Once you have identified your client prospects, turn your attention to what makes you different from your competitors. Think about your passions and areas of expertise, why you became a real estate agent and who you most enjoy helping. Consider talking with past clients to learn more about their experience working with you. Why did they choose you over another agent? What was most helpful or important in your interactions? Would they refer you to a friend or family member and, most importantly, what could you do better in the future? 

Now that you are starting to develop a clear sense of your client base and yourself, it’s time to make yourself visually recognizable. You should hire a designer. A strong personal brand comes with a distinct kit of branding visuals that will accompany your name wherever you choose to market yourself. This is not a time to be frugal. Hire a professional designer to help you develop a logo, color scheme, and graphics for your digital platforms. Now is the time to cultivate brand consistency. You should be equally recognizable in person, on Twitter, and on a billboard.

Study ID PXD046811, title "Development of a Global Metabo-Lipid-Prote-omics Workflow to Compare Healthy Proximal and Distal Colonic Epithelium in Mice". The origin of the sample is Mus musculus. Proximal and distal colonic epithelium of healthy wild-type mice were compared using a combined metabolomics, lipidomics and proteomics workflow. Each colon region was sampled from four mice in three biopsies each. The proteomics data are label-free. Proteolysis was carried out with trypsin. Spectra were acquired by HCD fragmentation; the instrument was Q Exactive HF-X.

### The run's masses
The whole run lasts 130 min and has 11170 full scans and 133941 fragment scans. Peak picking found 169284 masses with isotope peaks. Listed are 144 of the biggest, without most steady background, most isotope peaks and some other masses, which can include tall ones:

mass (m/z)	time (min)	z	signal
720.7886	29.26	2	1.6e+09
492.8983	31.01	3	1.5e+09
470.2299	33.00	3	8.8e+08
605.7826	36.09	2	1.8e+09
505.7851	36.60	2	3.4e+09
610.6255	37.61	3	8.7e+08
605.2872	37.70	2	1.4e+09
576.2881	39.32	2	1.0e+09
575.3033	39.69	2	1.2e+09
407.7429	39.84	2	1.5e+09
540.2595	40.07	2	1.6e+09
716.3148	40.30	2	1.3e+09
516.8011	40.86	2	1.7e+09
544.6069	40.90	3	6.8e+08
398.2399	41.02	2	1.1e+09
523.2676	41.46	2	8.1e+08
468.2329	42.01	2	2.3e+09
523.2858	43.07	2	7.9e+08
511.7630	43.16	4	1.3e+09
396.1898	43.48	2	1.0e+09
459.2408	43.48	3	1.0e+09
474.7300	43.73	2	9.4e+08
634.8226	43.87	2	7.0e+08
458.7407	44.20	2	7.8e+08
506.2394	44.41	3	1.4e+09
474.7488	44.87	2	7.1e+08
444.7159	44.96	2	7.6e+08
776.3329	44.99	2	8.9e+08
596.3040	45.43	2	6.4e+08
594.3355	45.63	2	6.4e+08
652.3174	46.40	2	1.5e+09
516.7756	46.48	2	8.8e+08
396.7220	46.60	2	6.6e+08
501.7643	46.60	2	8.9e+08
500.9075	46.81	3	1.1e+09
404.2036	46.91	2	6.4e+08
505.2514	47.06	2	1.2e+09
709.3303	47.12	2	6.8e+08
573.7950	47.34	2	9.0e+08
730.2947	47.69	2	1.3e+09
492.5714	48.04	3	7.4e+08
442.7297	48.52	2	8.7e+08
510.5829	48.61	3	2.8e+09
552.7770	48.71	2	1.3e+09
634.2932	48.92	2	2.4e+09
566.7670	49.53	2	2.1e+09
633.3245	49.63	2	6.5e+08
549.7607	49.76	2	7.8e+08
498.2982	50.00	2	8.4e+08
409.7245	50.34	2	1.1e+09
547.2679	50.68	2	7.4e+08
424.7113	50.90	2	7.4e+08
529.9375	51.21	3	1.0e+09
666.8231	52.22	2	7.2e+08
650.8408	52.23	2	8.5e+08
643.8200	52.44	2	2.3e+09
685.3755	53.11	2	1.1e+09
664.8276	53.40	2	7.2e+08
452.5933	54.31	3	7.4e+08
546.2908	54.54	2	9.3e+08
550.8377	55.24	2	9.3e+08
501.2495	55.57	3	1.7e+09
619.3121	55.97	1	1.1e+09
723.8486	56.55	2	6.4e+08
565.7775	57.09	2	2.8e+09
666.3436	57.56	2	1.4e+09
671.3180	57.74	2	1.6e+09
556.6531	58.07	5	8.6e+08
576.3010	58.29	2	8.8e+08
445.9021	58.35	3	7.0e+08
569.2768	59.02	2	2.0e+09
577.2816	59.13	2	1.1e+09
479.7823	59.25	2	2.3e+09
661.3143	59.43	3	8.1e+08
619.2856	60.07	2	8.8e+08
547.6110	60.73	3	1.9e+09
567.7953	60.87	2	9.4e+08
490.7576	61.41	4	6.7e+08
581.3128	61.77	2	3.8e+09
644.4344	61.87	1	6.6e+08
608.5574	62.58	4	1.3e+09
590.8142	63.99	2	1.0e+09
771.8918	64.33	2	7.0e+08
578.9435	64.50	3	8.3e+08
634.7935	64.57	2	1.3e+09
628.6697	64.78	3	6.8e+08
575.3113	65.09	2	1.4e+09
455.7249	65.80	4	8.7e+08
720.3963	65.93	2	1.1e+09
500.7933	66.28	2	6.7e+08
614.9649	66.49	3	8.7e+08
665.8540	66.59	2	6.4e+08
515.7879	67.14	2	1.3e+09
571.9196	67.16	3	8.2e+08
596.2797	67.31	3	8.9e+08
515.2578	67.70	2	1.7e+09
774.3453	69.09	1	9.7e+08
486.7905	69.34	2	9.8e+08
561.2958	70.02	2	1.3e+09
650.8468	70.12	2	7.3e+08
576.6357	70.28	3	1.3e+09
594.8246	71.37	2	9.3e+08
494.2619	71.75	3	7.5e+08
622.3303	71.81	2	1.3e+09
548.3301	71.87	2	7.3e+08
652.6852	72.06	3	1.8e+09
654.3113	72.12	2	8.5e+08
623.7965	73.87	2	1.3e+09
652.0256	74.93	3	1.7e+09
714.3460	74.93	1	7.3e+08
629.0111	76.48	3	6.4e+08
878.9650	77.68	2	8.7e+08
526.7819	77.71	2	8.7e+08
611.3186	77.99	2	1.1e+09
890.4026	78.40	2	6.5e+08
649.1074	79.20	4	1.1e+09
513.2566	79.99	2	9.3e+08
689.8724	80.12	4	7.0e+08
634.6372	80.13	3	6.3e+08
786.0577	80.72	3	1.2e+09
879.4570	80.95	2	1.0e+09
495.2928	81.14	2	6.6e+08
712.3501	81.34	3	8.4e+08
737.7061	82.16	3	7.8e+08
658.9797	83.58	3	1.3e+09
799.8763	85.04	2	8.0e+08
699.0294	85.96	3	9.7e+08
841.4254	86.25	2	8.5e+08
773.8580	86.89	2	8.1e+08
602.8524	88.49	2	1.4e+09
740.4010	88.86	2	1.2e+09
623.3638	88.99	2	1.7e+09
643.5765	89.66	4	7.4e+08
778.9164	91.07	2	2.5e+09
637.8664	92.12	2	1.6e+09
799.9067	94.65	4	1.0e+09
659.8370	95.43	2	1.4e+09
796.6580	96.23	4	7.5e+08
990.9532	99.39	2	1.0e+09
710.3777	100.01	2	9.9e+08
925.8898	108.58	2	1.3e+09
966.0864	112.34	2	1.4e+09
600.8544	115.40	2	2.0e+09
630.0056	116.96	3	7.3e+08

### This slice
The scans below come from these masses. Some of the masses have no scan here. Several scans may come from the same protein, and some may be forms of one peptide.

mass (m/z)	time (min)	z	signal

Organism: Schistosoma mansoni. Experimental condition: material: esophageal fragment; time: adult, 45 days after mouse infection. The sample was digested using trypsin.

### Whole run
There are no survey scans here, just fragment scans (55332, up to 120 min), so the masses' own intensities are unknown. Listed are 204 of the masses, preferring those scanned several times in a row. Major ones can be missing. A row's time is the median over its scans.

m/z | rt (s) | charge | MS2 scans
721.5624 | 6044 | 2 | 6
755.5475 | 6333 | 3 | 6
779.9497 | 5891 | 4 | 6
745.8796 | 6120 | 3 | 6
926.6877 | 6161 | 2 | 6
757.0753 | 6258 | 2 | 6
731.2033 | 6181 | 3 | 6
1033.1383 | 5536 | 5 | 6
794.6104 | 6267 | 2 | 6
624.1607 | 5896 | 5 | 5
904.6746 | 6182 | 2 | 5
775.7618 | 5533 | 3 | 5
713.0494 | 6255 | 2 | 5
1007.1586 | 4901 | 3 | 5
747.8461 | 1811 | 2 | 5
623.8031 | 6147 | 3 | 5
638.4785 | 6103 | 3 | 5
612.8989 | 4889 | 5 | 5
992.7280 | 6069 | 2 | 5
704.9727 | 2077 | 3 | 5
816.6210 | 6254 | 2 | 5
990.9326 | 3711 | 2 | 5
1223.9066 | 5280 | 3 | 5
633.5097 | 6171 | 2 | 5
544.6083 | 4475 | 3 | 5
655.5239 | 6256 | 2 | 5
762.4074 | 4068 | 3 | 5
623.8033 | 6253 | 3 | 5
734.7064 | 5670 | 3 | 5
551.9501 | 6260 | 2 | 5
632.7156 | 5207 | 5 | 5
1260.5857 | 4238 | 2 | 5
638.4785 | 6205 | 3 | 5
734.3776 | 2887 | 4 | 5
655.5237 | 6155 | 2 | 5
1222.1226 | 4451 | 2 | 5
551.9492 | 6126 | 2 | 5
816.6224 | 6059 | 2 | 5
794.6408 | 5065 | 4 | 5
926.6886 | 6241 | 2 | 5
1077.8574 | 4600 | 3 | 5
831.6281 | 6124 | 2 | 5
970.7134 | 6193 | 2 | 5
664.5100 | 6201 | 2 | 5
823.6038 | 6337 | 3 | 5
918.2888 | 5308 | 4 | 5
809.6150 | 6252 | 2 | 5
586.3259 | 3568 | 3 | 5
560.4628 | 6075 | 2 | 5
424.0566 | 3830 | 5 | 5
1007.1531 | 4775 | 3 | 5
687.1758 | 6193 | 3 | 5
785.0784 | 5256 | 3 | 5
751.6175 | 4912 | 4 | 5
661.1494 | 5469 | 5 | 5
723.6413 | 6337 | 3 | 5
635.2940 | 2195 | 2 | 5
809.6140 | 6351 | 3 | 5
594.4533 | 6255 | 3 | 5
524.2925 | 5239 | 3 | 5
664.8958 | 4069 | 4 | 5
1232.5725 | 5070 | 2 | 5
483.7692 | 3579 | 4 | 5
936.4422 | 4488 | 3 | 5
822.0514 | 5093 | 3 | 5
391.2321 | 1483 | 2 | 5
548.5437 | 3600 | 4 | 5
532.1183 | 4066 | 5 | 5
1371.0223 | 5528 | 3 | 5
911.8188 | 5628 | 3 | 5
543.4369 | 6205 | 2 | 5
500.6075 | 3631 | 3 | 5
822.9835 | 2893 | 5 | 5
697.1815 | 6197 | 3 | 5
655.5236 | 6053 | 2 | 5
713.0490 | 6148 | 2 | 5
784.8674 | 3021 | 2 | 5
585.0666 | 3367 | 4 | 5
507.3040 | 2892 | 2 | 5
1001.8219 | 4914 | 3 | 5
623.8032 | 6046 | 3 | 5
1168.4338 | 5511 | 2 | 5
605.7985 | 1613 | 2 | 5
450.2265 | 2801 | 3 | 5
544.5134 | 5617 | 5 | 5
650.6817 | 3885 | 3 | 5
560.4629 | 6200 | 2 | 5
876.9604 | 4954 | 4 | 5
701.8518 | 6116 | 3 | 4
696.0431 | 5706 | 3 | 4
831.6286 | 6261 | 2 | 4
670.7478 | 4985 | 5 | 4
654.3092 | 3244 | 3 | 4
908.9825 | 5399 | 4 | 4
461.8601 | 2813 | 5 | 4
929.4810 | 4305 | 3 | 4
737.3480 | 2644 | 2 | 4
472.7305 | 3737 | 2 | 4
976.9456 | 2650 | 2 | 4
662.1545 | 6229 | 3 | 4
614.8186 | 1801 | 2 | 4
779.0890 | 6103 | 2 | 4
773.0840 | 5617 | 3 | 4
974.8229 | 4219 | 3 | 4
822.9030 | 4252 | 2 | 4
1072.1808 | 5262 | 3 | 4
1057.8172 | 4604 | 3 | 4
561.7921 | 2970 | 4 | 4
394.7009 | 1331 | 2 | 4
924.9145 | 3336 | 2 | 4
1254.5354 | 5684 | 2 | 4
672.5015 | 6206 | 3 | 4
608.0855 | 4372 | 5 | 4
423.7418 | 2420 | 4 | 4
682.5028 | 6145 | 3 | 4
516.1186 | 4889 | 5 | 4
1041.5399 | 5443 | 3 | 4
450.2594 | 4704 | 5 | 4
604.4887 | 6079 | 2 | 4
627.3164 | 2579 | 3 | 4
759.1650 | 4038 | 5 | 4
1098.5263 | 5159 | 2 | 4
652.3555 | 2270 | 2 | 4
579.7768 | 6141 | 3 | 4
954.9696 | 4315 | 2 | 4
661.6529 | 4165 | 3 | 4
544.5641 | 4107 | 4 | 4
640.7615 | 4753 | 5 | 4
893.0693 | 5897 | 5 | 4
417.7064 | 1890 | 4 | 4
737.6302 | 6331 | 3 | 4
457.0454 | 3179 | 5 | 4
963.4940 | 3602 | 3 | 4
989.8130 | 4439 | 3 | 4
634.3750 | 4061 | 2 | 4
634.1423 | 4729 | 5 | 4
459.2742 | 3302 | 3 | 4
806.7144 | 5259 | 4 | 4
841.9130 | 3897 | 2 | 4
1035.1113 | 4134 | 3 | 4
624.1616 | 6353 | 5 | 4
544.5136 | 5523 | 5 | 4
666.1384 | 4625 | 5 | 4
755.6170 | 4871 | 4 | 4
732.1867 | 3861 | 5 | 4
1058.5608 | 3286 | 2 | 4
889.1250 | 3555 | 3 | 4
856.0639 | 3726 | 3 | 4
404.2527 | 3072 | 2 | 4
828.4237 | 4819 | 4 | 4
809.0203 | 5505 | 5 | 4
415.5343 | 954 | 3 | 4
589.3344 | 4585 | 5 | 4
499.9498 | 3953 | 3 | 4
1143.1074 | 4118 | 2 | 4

Your personal brand is tailored to your ideal customer, rooted in your strengths and individuality, and primed for brand recognition. You are ready to build your blog, generate content, and share your brand with your prospective clients. 

How Personal Branding Can Help You Make Money Through Webinars

How Personal Branding Can Help You Make Money Through Webinars